Spread a thin layer of filling over the surface of the dough, leaving a 2 cm (1 inch) edge bare on the long side of the rectangle. Sprinkle the spread filling with your choice of chopped nuts/fruits/whatever.

Brush egg wash over the bare edge of your dough rectangle, then tightly roll the dough up towards the egg washed edge.

Using a sharp knife, cut the filled cylinder of dough in 2 ~ 3 cm (1 ~ 1.5 inch) segments. Place the segments, swirl-side up, in a greased muffin tin.

Cover the muffin tin loosely in plastic wrap and leave in a warm place for the muffins to double in size, approximately 60 ~ 90 minutes.

In the meantime, make the streusel: simply sift the flour, sugar, and graham cracker crumbs (or use almond meal if you prefer) together, drizzle with melted butter, and incorporate everything together using a fork.

Cover the streusel and reserve in the fridge until needed.

When ready to bake, preheat the oven to 350°F/175°C.

Egg wash the tops of each risen muffin, sprinkle with streusel and bake for 30 ~ 35 minutes, or until the edges are well browned.

Leave in the tin for 5 minutes before removing to cool completely on a wire rack.

Okay, so I’m pretty worn out from my hectic life and this is a rather long recipe — hopefully all those instructions weren’t too convoluted or confusing.

Another tip: if at any point you want to “press pause” on the yeast rising process and come back to these muffins later, all you have to do is leave the dough, well wrapped, in the fridge (but not for longer than a day).

Babka muffins, as I mentioned before, are very flexible when it comes to fillings and how you bake them up — muffin-shaped is the way we them did in class, but there’s no reason why you can’t bake them side-by-side in a baking pan all cinnamon bun style. Yum!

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14 thoughts on “Babka Muffins

  1. mrmykie says:

    They look so good and lots of fun to make!! X

  2. Dishin with Daisy says:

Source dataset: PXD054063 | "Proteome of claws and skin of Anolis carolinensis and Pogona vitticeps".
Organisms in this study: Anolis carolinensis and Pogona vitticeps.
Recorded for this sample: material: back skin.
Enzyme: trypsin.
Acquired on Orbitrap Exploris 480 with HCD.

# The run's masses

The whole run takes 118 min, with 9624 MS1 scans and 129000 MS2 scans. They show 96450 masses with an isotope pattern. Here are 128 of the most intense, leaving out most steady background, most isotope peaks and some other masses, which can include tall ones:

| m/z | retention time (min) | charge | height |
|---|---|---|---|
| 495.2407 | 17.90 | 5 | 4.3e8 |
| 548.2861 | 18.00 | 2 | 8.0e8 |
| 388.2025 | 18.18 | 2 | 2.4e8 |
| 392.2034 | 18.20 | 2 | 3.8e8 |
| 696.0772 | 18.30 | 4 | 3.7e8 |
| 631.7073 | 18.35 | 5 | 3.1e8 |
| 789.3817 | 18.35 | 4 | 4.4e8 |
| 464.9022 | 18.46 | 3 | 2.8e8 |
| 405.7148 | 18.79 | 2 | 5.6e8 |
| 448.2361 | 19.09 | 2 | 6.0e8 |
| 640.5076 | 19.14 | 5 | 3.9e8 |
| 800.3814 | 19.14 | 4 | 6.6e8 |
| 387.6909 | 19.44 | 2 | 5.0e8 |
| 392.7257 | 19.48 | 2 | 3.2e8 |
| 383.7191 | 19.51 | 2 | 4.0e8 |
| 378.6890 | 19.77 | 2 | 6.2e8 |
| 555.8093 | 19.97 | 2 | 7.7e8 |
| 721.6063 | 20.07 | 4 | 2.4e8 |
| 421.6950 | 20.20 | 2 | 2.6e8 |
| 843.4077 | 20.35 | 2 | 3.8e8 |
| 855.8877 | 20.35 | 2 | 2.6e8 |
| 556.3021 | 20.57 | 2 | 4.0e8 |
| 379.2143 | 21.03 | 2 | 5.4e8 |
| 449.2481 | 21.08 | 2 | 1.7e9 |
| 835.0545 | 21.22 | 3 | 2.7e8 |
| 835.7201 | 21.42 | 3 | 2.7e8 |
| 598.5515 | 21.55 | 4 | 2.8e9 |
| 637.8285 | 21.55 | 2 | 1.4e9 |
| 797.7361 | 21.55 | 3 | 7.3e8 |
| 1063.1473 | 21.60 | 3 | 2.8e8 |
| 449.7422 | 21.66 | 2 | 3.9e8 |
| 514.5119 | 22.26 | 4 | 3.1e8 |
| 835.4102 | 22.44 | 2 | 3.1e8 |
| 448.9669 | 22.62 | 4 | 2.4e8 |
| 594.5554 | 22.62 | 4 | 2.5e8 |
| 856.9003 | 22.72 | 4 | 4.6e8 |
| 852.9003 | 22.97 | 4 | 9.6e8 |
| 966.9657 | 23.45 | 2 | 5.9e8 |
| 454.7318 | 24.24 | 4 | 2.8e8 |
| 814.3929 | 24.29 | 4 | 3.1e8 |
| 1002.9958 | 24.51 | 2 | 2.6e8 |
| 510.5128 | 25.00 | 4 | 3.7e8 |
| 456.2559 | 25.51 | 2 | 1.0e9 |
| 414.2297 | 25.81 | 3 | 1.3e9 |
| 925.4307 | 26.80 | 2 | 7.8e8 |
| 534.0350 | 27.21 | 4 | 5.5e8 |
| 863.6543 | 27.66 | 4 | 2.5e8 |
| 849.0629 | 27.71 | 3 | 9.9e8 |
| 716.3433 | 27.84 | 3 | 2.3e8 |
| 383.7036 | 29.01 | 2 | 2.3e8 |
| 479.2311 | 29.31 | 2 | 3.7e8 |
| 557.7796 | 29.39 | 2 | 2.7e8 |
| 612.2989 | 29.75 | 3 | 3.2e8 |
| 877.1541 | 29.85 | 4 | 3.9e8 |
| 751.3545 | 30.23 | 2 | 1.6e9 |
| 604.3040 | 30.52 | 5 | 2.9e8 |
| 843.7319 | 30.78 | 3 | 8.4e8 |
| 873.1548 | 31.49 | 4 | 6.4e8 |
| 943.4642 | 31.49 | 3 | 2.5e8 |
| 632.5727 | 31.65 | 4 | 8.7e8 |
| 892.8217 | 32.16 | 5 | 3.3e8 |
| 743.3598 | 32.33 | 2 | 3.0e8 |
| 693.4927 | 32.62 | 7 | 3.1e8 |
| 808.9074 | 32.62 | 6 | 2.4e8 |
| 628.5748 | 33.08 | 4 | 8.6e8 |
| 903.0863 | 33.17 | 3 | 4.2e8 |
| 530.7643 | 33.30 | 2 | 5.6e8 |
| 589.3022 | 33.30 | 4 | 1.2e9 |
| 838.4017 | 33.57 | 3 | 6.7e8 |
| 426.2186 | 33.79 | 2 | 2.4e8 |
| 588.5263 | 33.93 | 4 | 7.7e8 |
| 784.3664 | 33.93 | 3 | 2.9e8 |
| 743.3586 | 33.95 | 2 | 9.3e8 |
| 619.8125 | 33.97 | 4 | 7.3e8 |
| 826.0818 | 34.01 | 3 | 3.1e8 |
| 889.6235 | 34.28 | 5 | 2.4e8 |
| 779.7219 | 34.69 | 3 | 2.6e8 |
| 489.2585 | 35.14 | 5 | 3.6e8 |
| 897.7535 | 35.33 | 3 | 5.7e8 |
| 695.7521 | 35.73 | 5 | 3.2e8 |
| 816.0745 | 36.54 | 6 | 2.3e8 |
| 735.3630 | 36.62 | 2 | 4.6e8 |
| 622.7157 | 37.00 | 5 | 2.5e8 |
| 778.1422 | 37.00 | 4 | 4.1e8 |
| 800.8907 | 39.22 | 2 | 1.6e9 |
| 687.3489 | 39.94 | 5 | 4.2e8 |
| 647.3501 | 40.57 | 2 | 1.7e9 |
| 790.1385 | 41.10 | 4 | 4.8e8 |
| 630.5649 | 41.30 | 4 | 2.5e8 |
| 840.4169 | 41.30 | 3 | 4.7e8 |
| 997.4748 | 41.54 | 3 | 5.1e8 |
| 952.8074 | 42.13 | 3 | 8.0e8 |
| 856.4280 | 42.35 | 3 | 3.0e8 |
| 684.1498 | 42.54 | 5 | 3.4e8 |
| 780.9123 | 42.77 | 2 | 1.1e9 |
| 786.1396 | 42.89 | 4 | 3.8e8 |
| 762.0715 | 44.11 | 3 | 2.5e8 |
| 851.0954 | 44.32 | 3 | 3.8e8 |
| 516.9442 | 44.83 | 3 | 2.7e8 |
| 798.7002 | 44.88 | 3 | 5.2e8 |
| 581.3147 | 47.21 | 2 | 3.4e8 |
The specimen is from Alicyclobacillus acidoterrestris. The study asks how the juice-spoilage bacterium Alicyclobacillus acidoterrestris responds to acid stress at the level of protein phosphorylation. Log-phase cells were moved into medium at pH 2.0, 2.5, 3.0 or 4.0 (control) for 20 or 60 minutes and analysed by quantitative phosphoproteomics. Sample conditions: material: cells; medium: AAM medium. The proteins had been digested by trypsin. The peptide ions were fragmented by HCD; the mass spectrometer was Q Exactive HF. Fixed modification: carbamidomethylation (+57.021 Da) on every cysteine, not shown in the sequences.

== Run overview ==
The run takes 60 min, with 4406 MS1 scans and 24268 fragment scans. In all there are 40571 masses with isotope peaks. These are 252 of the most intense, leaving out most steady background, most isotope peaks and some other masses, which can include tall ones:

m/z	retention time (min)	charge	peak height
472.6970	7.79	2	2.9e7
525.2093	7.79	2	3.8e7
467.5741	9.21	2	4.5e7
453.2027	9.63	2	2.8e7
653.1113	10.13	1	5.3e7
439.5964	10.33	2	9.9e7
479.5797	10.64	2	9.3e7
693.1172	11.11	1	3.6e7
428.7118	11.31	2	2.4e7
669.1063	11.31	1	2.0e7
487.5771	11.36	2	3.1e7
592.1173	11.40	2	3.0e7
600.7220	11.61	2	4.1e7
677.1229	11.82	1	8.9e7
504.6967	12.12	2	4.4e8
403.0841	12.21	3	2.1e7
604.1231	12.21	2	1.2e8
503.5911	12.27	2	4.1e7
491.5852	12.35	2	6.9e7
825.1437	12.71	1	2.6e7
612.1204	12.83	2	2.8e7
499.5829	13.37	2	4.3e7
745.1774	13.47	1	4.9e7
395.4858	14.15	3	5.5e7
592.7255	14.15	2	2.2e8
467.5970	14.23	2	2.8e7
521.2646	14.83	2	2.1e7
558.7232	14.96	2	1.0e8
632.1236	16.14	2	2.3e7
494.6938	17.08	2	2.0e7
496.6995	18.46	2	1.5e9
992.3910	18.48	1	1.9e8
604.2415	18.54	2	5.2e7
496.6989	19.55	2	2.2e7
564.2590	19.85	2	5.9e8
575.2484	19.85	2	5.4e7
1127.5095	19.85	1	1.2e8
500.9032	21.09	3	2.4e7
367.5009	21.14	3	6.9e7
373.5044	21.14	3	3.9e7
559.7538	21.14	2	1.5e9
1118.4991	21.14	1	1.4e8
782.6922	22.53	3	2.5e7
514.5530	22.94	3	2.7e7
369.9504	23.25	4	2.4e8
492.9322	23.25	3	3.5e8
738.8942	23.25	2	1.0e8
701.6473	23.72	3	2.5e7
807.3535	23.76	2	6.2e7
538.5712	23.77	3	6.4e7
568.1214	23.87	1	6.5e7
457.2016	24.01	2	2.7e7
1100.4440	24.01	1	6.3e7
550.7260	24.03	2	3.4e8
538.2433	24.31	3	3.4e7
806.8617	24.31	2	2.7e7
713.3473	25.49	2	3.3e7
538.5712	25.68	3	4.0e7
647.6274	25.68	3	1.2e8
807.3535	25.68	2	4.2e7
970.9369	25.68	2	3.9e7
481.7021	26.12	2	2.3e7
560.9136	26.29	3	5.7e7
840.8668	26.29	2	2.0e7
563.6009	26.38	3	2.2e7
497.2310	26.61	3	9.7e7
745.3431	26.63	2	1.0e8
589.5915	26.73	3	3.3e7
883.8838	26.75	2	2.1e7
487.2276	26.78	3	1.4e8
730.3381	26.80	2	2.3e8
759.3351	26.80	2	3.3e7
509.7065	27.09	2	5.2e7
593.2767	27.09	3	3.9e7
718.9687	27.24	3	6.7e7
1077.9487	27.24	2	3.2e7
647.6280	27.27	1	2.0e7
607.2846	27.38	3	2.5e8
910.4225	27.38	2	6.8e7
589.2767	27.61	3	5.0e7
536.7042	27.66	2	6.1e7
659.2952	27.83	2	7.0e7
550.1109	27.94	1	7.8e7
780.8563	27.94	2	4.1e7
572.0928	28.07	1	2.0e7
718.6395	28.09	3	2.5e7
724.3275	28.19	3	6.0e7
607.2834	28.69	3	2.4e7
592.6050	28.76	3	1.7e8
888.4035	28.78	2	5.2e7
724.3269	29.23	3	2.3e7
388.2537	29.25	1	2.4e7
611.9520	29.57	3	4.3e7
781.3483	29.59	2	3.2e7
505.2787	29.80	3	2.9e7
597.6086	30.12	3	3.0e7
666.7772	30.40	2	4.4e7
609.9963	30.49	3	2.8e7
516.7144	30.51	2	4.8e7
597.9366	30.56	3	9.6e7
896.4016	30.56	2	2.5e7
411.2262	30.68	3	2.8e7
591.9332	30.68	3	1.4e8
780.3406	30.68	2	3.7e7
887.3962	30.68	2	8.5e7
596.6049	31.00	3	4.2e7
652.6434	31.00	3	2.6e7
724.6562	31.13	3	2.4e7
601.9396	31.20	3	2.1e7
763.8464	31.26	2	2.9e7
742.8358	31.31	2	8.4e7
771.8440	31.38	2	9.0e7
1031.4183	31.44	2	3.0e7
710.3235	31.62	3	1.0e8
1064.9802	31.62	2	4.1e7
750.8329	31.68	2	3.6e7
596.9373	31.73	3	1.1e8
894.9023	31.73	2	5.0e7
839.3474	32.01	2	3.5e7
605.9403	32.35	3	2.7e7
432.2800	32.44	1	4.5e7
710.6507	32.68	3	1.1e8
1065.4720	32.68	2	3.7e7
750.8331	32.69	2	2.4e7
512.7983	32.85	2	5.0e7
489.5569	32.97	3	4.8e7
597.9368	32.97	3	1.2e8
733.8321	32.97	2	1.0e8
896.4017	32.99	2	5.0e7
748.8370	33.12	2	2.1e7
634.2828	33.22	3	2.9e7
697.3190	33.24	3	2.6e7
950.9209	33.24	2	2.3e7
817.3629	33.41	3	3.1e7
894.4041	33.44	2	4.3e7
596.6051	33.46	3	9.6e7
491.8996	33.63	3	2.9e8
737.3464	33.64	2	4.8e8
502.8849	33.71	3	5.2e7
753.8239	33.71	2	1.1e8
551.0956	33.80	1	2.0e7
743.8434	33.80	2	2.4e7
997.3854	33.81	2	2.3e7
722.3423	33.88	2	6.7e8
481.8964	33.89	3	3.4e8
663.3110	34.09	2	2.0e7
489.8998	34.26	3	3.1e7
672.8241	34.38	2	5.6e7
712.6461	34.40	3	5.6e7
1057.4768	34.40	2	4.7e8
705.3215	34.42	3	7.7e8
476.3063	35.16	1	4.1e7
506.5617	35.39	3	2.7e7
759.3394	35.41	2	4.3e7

These look great! I love Babka! Where do you get the cinnamon chips?

  3. daisy says:

    Nice recipe! Thanks for sharing. I hadn’t heard of them either. Vanilla sugar and almonds really hit a nerve. That’s what I would want for breakfast, although I do have the ability to eat cakes, pies, brownies, etc. for breakfast.

    Where in California did you live? Did you move to Canada to go to school?

    • Christine says:

      I used to live in Orange Country — I went down there for school (regular post secondary) and to muck around when I was in my early 20s… Needless to say, it didn’t really work out. When I moved back to Vancouver (born and raised) I worked for a while then started my BA over (and actually finished this time).

  4. A Tablespoon of Liz says:

    THESE LOOK SO AMAZING! I’m definitly bookmarking this page and making these soon. Even people ‘with nads’ would eat these for breakfast, and probably enjoy them better than cake, lol.

    • Christine says:

      I bet you could veganize these pretty easily, too — they basically bready bun things, only rolled-up in muffin form. Spread pureed pear and dill inside em, yes yes? 🙂

  5. thats actually like SO AWESOME!!
    i love how the muffins look on the inside!

  6. kaliesthoughts says:

    I want some…but I cant eat these can I? 😦

  7. I like the idea of customizable recipes! Of making recipes a template which you can tweak according to your tastes. And this kind of muffin is perfect for October–hearty and filling and full of all of those autumnal spices and ingredients. Absholutely yumzh! Especially with a cup of Earl Grey tea or something like that.